One of my reasons for coming to study in Cambridge, England was to learn more about the Church of England. I got to work this past Sunday.
I went first to Holy Trinity Church solely because it is the church where Max Warren was once the vicar. As a result, I expected it to be a good representation of the evangelical wing of the C of E. It was. There was no liturgy to speak of. The music was from a band, not an organ. There was lots of hand- and arm-raising during the worship. The church was quite full and I was close to the average age or a little older. The sermon was a close exposition and teaching of a Biblical text. No one wore vestments. The dress among the congregants was quite casual.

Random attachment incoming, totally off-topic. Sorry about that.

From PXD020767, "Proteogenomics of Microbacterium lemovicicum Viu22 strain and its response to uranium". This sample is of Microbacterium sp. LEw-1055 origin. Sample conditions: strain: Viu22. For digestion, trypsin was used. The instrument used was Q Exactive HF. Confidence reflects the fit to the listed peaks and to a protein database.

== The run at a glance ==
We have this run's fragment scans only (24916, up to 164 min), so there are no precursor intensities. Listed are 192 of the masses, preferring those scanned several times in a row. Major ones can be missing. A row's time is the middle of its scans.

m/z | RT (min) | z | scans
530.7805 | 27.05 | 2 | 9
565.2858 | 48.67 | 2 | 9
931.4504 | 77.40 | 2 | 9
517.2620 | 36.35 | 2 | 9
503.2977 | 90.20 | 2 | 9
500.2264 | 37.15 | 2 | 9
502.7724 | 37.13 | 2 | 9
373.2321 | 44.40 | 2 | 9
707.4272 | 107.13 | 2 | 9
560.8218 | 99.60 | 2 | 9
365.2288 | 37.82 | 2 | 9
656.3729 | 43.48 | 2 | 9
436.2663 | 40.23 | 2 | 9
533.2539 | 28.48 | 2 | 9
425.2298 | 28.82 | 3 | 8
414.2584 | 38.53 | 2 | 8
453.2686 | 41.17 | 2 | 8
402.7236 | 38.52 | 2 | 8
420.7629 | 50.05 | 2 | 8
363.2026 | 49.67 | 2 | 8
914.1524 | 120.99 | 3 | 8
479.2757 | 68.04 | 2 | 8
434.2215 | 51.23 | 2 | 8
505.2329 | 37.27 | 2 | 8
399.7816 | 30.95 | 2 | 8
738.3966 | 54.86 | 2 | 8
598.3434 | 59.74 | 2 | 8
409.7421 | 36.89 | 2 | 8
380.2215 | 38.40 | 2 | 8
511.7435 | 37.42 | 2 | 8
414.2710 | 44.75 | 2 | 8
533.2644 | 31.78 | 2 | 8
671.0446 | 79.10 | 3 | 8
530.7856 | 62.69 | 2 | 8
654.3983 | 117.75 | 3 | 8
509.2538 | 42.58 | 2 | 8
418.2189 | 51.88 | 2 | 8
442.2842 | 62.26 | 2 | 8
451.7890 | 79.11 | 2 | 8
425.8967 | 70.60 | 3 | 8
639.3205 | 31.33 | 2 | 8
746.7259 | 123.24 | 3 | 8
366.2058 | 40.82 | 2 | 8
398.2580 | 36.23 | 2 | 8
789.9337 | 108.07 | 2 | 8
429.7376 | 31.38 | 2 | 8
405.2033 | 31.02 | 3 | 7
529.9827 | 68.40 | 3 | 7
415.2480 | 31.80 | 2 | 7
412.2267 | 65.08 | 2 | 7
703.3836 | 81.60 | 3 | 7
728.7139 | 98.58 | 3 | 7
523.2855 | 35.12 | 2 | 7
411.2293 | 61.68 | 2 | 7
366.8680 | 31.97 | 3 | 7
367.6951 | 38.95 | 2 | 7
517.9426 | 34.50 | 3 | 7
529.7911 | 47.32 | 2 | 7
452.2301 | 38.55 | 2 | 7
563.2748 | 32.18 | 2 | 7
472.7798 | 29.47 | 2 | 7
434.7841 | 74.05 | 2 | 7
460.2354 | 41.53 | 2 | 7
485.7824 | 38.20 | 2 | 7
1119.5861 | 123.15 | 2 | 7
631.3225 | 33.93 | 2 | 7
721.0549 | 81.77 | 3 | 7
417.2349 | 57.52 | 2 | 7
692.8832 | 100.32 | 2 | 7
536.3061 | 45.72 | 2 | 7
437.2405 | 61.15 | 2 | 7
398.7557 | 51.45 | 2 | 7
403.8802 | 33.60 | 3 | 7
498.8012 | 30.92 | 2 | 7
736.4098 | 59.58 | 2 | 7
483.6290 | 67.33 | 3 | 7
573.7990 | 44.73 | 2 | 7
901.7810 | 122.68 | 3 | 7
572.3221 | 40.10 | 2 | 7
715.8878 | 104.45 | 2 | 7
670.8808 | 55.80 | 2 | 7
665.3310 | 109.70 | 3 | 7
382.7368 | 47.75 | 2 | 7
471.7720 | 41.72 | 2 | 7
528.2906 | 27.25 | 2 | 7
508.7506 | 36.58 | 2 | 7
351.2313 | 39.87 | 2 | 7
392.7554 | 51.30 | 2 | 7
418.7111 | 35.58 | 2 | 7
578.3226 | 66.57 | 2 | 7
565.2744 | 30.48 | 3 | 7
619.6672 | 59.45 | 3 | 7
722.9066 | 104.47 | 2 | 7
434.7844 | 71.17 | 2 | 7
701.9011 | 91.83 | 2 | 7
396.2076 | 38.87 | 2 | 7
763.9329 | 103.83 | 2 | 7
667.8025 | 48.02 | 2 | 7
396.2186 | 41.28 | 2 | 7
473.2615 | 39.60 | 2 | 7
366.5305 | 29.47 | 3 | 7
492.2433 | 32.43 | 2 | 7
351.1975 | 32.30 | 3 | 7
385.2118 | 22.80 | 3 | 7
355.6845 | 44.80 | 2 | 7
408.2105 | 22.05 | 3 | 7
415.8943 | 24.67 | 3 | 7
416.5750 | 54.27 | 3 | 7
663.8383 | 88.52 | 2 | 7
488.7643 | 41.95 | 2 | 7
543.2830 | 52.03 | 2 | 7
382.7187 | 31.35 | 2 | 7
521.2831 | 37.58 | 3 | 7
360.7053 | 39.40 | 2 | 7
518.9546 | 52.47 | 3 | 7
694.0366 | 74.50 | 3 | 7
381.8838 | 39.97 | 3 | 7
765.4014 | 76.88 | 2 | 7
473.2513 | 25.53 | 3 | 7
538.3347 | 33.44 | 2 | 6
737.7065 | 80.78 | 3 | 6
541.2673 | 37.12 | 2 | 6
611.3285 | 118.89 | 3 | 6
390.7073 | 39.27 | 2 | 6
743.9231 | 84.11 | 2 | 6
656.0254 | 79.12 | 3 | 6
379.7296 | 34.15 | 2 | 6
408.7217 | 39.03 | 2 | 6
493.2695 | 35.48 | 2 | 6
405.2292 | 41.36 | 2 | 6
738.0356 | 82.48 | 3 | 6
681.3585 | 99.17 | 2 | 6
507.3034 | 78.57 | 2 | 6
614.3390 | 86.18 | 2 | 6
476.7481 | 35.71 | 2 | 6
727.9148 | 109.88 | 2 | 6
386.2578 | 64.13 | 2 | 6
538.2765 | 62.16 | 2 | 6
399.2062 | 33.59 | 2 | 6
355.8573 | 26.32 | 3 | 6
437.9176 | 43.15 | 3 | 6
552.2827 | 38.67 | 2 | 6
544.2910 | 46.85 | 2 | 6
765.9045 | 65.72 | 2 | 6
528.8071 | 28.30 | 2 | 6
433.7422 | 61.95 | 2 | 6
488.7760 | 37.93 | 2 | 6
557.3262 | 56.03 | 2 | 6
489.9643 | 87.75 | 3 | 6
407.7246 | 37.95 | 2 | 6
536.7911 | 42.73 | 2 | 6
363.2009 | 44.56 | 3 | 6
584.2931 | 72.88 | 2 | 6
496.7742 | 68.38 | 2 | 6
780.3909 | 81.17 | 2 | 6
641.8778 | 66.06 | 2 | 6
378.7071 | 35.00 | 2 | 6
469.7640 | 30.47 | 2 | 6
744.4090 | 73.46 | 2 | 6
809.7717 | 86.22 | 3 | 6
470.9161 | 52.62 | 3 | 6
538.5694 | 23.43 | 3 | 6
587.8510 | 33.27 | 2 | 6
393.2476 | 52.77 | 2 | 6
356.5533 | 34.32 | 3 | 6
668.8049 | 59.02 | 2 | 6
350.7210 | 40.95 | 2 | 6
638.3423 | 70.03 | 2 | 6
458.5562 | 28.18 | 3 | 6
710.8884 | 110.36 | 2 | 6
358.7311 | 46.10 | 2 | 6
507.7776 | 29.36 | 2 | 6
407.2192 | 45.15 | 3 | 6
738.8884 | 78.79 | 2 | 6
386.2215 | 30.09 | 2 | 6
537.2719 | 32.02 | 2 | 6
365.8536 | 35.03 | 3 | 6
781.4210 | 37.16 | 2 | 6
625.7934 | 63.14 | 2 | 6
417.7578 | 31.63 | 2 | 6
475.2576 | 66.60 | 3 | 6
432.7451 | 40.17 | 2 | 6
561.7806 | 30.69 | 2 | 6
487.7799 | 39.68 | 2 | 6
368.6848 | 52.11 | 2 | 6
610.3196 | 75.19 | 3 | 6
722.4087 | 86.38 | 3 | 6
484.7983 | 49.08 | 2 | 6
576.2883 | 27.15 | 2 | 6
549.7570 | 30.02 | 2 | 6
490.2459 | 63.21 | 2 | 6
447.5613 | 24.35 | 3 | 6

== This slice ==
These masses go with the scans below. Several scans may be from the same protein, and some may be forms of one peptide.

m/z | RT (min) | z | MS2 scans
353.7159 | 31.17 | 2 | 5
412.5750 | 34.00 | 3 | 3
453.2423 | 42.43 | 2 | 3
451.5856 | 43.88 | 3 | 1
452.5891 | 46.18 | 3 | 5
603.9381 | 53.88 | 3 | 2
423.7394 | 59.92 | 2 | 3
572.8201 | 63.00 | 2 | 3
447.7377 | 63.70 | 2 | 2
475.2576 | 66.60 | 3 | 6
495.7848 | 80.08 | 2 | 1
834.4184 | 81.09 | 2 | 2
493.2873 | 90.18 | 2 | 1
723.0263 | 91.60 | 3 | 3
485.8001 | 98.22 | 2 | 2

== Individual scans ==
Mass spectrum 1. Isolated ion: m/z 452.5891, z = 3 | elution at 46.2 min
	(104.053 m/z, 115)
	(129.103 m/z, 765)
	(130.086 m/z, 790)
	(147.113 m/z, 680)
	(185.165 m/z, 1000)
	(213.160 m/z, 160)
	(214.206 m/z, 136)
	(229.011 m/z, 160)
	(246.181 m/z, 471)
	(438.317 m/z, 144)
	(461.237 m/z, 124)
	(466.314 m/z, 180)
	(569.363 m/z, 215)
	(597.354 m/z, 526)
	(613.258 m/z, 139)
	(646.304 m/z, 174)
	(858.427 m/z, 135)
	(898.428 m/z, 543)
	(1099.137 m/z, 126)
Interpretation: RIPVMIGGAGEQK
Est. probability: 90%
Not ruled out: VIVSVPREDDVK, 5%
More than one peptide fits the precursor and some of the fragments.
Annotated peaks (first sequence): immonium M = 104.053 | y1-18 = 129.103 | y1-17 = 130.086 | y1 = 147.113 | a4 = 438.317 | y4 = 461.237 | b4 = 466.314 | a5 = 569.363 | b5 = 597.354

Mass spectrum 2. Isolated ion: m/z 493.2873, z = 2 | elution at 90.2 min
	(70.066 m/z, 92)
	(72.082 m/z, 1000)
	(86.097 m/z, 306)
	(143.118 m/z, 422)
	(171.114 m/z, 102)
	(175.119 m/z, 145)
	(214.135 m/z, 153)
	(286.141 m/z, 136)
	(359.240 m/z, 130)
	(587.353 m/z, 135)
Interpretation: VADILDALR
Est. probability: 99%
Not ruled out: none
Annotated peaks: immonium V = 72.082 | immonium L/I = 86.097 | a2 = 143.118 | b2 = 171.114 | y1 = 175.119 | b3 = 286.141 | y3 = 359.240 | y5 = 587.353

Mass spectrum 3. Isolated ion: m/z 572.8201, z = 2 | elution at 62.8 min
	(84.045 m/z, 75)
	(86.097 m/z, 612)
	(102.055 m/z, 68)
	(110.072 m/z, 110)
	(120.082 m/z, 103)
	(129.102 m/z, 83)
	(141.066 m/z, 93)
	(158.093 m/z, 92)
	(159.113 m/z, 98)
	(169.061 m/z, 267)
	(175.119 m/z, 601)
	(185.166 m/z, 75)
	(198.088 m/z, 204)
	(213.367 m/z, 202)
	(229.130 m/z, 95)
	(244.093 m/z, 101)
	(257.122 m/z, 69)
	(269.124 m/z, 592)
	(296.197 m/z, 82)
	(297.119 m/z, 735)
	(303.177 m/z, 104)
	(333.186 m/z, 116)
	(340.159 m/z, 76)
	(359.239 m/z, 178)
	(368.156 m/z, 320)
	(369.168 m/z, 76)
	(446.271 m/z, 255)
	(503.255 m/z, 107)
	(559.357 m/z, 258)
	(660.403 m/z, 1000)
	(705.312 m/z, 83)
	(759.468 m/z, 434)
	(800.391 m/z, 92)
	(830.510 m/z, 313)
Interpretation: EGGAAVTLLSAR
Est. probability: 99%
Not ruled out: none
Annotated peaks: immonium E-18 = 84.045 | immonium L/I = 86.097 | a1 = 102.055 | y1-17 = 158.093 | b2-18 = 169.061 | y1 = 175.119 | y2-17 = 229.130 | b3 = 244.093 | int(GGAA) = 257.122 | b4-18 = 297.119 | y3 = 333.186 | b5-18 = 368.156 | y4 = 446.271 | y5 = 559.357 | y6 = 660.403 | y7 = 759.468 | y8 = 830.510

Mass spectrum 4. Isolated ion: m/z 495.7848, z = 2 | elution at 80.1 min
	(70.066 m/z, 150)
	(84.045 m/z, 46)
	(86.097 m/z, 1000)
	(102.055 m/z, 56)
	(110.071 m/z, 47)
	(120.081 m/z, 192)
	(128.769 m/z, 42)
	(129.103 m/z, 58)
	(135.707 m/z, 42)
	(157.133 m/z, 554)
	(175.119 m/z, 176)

Following the service, I walked 500 feet (or less) down the cobblestone streets to Great St. Mary’s and into the end of the matins service. The priest was giving a sermon about the faith and public life. He wore vestments, as did the choir. The music came from an organ and the hymns were easily recognizable “classics” to me. The church was practically empty. (I wondered how my Sudanese friends would react to the situation of showing up to church so late and having one’s pick of pews to have to oneself.) I skewed the average age much younger.
I’m not going to draw any conclusions on the basis of a single Sunday morning in Cambridge. The school term hasn’t begun yet and things will likely change when students return. But I was left wondering about what the common nub of Anglicanism was in each church that united them in the Church of England. And, if there is such great difference between two churches in such close physical proximity, what unites these churches with churches in Sudan or Nigeria or Japan or New Zealand?